Be right there! I just have one small job I want to finish,” he hollers back. Okay, no worries. I put his glass of wine back in the refrigerator head up to the deck. Peace!
Concrete pumper truck arrives

And then it starts.

Across the street a concrete truck and a concrete pumper truck pull into in the seldom-used school basketball court. Several months ago the local government in conjunction with school administrators decided the basketball court needed a covered dome, and now the construction has started. Two sets of air brakes sigh, the hydraulic mechanism starts up as the pumper truck extends its four-sectioned boom out over the length of the basketball court. Nope. Too great a distance to be efficient. The operator retracts the pumping mechanism and moves the truck closer. Okay, let's try again. More noise and shouts as the crew positions the pump's spout and begin spewing concrete into numerous foundation forms.

Municipal worker removing loose wire
A few minutes later a municipal bucket-truck stops outside our house, reverses backwards into the thick traffic to stop mid-lane while a worker removes a low-hanging wire; all the while the truck's reverse alarm is incessantly bleating. 

Beep, beep, beep, beep. 

Our road is currently extra busy with traffic because it is the only route open to drive from one end of the island to the other. The road on western side of the island is closed for two or maybe three months, more or less, for re-paving.

But, mom, these are my favourite sandals
While the municipal truck has nearly blocked the north-bound lane, a woman driving her two children on a moto suddenly stopped in the south-bound lane. Her young son had lost his sandal. Now the non-stop traffic weaves and dodges around a small boy, the back end of the moto, and the stopped municipal truck.


"Be right there, I just have one small job to finish."

But wait, there's more. My handyman husband fires up his hand-held grinder, preparing to clean rust and corrosion from our gas stove burners.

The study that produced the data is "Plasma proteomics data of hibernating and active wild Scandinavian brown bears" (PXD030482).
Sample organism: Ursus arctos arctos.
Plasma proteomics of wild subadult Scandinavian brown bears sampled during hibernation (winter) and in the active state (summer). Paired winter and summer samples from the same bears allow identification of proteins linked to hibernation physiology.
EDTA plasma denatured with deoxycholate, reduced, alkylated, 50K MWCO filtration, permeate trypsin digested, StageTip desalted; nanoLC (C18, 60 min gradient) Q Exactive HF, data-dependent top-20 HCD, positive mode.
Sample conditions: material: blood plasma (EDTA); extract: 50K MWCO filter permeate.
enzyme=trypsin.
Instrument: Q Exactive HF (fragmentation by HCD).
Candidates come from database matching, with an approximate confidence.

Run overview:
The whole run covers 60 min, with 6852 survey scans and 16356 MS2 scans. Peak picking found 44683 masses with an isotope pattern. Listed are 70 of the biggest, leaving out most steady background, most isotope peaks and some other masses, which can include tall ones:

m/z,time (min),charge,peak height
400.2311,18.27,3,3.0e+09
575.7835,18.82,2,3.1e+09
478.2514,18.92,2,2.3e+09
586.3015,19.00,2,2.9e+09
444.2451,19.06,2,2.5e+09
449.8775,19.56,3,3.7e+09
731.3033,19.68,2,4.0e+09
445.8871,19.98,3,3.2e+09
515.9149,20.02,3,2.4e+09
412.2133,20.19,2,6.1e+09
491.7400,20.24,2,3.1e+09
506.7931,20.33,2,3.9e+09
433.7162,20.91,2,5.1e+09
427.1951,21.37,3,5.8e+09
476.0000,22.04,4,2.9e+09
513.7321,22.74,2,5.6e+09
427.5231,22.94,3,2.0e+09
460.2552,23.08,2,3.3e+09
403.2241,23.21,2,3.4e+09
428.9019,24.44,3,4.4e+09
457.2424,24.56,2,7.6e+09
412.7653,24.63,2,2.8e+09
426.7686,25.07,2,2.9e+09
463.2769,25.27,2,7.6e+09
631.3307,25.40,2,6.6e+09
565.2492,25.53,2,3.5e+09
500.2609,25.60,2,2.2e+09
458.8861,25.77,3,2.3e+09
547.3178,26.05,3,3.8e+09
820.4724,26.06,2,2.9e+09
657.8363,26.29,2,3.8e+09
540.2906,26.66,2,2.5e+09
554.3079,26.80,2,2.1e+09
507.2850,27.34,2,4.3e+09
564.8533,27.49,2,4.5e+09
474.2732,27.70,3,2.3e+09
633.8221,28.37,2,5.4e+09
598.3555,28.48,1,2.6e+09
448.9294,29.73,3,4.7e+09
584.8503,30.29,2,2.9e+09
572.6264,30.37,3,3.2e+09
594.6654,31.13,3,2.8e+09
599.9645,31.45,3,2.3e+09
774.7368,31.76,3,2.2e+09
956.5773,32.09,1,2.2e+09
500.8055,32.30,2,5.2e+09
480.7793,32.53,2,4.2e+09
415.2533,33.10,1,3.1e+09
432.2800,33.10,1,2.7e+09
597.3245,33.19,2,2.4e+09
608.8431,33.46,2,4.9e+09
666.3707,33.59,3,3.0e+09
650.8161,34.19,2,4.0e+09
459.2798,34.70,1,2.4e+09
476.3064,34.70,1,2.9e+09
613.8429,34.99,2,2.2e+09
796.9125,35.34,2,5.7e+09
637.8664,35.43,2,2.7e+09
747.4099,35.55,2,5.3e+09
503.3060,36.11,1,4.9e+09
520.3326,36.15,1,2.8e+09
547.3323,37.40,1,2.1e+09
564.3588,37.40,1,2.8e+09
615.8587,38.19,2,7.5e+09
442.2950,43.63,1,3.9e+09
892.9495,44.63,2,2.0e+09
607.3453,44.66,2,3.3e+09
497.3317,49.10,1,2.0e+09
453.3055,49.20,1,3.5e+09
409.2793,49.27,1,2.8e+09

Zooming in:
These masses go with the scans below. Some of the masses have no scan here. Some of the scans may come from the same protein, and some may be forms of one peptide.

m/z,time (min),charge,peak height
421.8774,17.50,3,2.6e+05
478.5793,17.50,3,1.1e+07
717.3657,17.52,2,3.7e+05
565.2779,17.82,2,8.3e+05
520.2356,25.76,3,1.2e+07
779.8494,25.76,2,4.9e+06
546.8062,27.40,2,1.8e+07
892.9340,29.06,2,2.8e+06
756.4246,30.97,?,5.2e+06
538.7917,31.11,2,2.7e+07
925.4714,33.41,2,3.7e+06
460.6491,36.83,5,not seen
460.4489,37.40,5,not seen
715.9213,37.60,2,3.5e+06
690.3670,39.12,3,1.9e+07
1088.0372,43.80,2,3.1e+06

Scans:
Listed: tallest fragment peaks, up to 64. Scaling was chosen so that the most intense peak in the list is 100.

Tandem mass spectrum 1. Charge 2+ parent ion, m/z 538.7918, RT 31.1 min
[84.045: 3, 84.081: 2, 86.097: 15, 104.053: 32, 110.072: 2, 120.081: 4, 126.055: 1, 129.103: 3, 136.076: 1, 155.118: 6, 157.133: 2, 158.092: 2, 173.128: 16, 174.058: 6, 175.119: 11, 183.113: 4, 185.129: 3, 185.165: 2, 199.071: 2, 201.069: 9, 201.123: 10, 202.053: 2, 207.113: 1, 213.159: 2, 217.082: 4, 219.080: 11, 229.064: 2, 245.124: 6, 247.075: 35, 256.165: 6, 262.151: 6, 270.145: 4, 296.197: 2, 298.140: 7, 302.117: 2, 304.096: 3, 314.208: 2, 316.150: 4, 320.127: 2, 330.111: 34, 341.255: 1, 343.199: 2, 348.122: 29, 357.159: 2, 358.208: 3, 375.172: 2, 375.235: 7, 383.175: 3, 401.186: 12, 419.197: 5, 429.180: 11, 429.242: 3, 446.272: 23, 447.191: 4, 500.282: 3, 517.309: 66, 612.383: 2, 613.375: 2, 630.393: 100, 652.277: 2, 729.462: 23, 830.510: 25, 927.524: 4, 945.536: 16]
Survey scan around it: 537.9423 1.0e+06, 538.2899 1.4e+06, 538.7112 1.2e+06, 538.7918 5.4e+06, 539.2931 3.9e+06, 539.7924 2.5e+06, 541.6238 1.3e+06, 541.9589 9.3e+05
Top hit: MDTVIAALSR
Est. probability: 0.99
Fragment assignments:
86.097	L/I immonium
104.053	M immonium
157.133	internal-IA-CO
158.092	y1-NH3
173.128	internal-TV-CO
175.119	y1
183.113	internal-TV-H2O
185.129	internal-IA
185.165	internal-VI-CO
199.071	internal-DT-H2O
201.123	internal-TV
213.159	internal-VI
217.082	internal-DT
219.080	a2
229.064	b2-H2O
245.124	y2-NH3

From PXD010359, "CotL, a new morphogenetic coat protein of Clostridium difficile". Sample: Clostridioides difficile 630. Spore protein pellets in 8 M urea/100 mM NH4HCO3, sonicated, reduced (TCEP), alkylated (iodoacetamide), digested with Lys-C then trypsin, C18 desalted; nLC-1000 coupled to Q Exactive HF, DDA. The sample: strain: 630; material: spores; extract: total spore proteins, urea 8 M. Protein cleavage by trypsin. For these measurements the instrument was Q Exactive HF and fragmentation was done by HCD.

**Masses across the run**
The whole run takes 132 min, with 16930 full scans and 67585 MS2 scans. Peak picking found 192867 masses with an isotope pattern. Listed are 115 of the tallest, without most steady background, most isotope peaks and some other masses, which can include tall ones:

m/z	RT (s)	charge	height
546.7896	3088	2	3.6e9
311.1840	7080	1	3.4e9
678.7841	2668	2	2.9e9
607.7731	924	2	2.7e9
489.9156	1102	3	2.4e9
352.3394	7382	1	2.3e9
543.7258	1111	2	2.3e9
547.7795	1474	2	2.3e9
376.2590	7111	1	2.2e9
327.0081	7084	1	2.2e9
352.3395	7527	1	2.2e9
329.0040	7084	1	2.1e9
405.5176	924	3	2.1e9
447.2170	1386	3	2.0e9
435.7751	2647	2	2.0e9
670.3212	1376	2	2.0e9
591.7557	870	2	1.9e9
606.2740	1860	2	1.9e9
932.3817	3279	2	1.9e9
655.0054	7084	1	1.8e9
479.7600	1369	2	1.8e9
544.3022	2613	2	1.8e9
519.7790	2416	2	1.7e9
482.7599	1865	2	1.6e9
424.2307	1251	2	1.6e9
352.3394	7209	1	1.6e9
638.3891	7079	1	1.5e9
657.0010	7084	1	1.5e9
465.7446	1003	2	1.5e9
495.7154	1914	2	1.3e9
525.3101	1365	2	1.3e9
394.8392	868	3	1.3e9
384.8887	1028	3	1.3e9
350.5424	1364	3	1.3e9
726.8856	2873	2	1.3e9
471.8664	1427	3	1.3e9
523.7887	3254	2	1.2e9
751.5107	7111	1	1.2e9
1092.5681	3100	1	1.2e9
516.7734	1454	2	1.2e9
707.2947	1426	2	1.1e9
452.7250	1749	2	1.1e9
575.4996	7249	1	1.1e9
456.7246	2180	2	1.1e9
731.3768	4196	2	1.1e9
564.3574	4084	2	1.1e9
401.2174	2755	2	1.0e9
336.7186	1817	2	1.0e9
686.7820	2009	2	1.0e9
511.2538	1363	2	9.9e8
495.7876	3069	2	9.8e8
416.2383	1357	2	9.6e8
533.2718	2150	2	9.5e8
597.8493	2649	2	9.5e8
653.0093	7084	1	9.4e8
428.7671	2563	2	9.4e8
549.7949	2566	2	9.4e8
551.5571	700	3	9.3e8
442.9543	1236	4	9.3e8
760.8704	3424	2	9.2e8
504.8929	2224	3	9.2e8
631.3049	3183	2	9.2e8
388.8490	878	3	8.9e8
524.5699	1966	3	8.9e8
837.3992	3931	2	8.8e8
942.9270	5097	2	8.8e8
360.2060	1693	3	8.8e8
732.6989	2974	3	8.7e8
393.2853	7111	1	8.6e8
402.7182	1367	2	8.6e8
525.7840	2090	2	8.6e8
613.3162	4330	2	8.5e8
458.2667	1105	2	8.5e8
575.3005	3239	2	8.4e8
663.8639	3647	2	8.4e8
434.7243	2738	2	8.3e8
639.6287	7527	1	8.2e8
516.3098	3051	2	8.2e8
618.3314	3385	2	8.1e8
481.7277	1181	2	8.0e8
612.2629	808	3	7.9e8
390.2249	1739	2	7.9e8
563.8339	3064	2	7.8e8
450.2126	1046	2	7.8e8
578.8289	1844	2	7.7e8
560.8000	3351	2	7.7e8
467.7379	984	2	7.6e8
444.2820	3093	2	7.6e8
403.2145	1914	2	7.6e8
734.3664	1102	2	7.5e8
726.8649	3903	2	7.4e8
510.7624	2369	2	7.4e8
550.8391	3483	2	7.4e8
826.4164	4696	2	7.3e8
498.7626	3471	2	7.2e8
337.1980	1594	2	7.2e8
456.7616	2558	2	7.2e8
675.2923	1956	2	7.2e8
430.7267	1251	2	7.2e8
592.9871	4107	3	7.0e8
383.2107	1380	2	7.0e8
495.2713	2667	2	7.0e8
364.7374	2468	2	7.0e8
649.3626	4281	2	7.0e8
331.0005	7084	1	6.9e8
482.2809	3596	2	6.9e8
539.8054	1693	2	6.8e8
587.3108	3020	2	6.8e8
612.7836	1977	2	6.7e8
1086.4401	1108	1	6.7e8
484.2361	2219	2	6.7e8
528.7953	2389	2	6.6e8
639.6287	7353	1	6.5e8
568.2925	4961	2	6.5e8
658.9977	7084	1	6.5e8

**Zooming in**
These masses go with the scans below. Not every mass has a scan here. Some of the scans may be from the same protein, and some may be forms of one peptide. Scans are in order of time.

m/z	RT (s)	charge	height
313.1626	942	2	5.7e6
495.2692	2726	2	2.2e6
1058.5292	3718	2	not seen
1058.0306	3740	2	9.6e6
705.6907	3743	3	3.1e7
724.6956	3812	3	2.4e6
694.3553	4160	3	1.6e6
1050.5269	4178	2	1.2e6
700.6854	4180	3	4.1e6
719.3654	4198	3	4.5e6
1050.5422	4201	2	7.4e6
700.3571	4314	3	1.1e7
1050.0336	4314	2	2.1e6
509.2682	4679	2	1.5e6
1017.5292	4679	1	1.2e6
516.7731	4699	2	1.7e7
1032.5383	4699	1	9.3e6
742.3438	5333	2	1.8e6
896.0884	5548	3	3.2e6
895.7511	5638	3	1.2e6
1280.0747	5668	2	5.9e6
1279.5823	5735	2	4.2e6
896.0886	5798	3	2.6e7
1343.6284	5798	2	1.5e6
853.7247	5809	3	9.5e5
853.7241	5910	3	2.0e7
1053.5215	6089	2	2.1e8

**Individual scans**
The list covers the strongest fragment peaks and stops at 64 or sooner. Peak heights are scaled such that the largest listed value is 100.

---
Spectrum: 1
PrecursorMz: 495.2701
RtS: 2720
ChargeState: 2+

Sparks fly. Particles of old paint and rust floats upwards, settling in my lovely glass of chilled white wine.




Street busy with dump trucks.

The last assault on my peaceful sunset enjoyment comes in the form of a large beaten-up dump truck, that rumbles past with a cheeky blast of his Jake brake, the engine retarder, producing a loud unnecessary blast of noise that is the equivalent of a middle finger salute.

Eventually everything quietened down. The municipal workers removed the fallen wire, the young boy retrieved his sandal, the traffic thinned out, and across the street in the basketball court the construction workers finished up for the night.

Busy working on the foundations for the new dome roof.
Even Lawrie eventually finished his noisy repairs and joined me with his glass of wine, but by then the sun was tucked away in bed for the night.
Tomorrow there will probably be another colourful Caribbean sunset. We'll try again to enjoy our peaceful, end of the day, ritual.

Hasta Luego
Lawrie & Lynda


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Friday, November 7, 2014

What is your address? ¿Cuál es su dirección de la calle?

Memorable entrance
It's a simple question that often leads to long descriptive directions, similar to – we live in Colonia Cañotal next door to so-and-so's house, across from the Mini Super, look for a yellow house with green and white trim.

Mexico is not the only country in the world with a confusing system of addresses, but most of our nearby neighbours originated from Canada or the USA. We are accustomed to a numbering system that has odd numbered house on one side of the street, and even numbered houses on the other side. The numbers typically radiate out from the centre of the town or city, increasing in numerical value further from the centre. We were required by law to affix our assigned number in a visible location on the outside of the house to assist the emergency services such as police, fire and ambulance to and ensure that the postal employees could find the address.

Our casa
On the other hand our house address here on Isla is a bit of a mouthful: Casa K'aay Hà, Lote #3 Circunvalacion Aeropuerto SM 02, M 204 Isla Mujeres QR 77400 Mexico. Just for fun I emailed four of our nearby friends to ask what their official addresses were. We all live on the east side of the street within a two-block area, on a road commonly known as Aeropuerto that runs along the east-side of the island.


Of the four friends I received four different addresses. One lives on Carretera Perimetral, two live on Circunvalacion Aeropuerto, and another lives on Carretera Garrafon. 

Some of us apparently live in the neighbourhood of Colonia Rancho Alegra, while the others don't. Lawrie's sister Linda, and her husband Richard live one lot south of us so their address is almost exactly the same as ours, except they are lote #1, the lot in between us is still vacant and would be lote #2.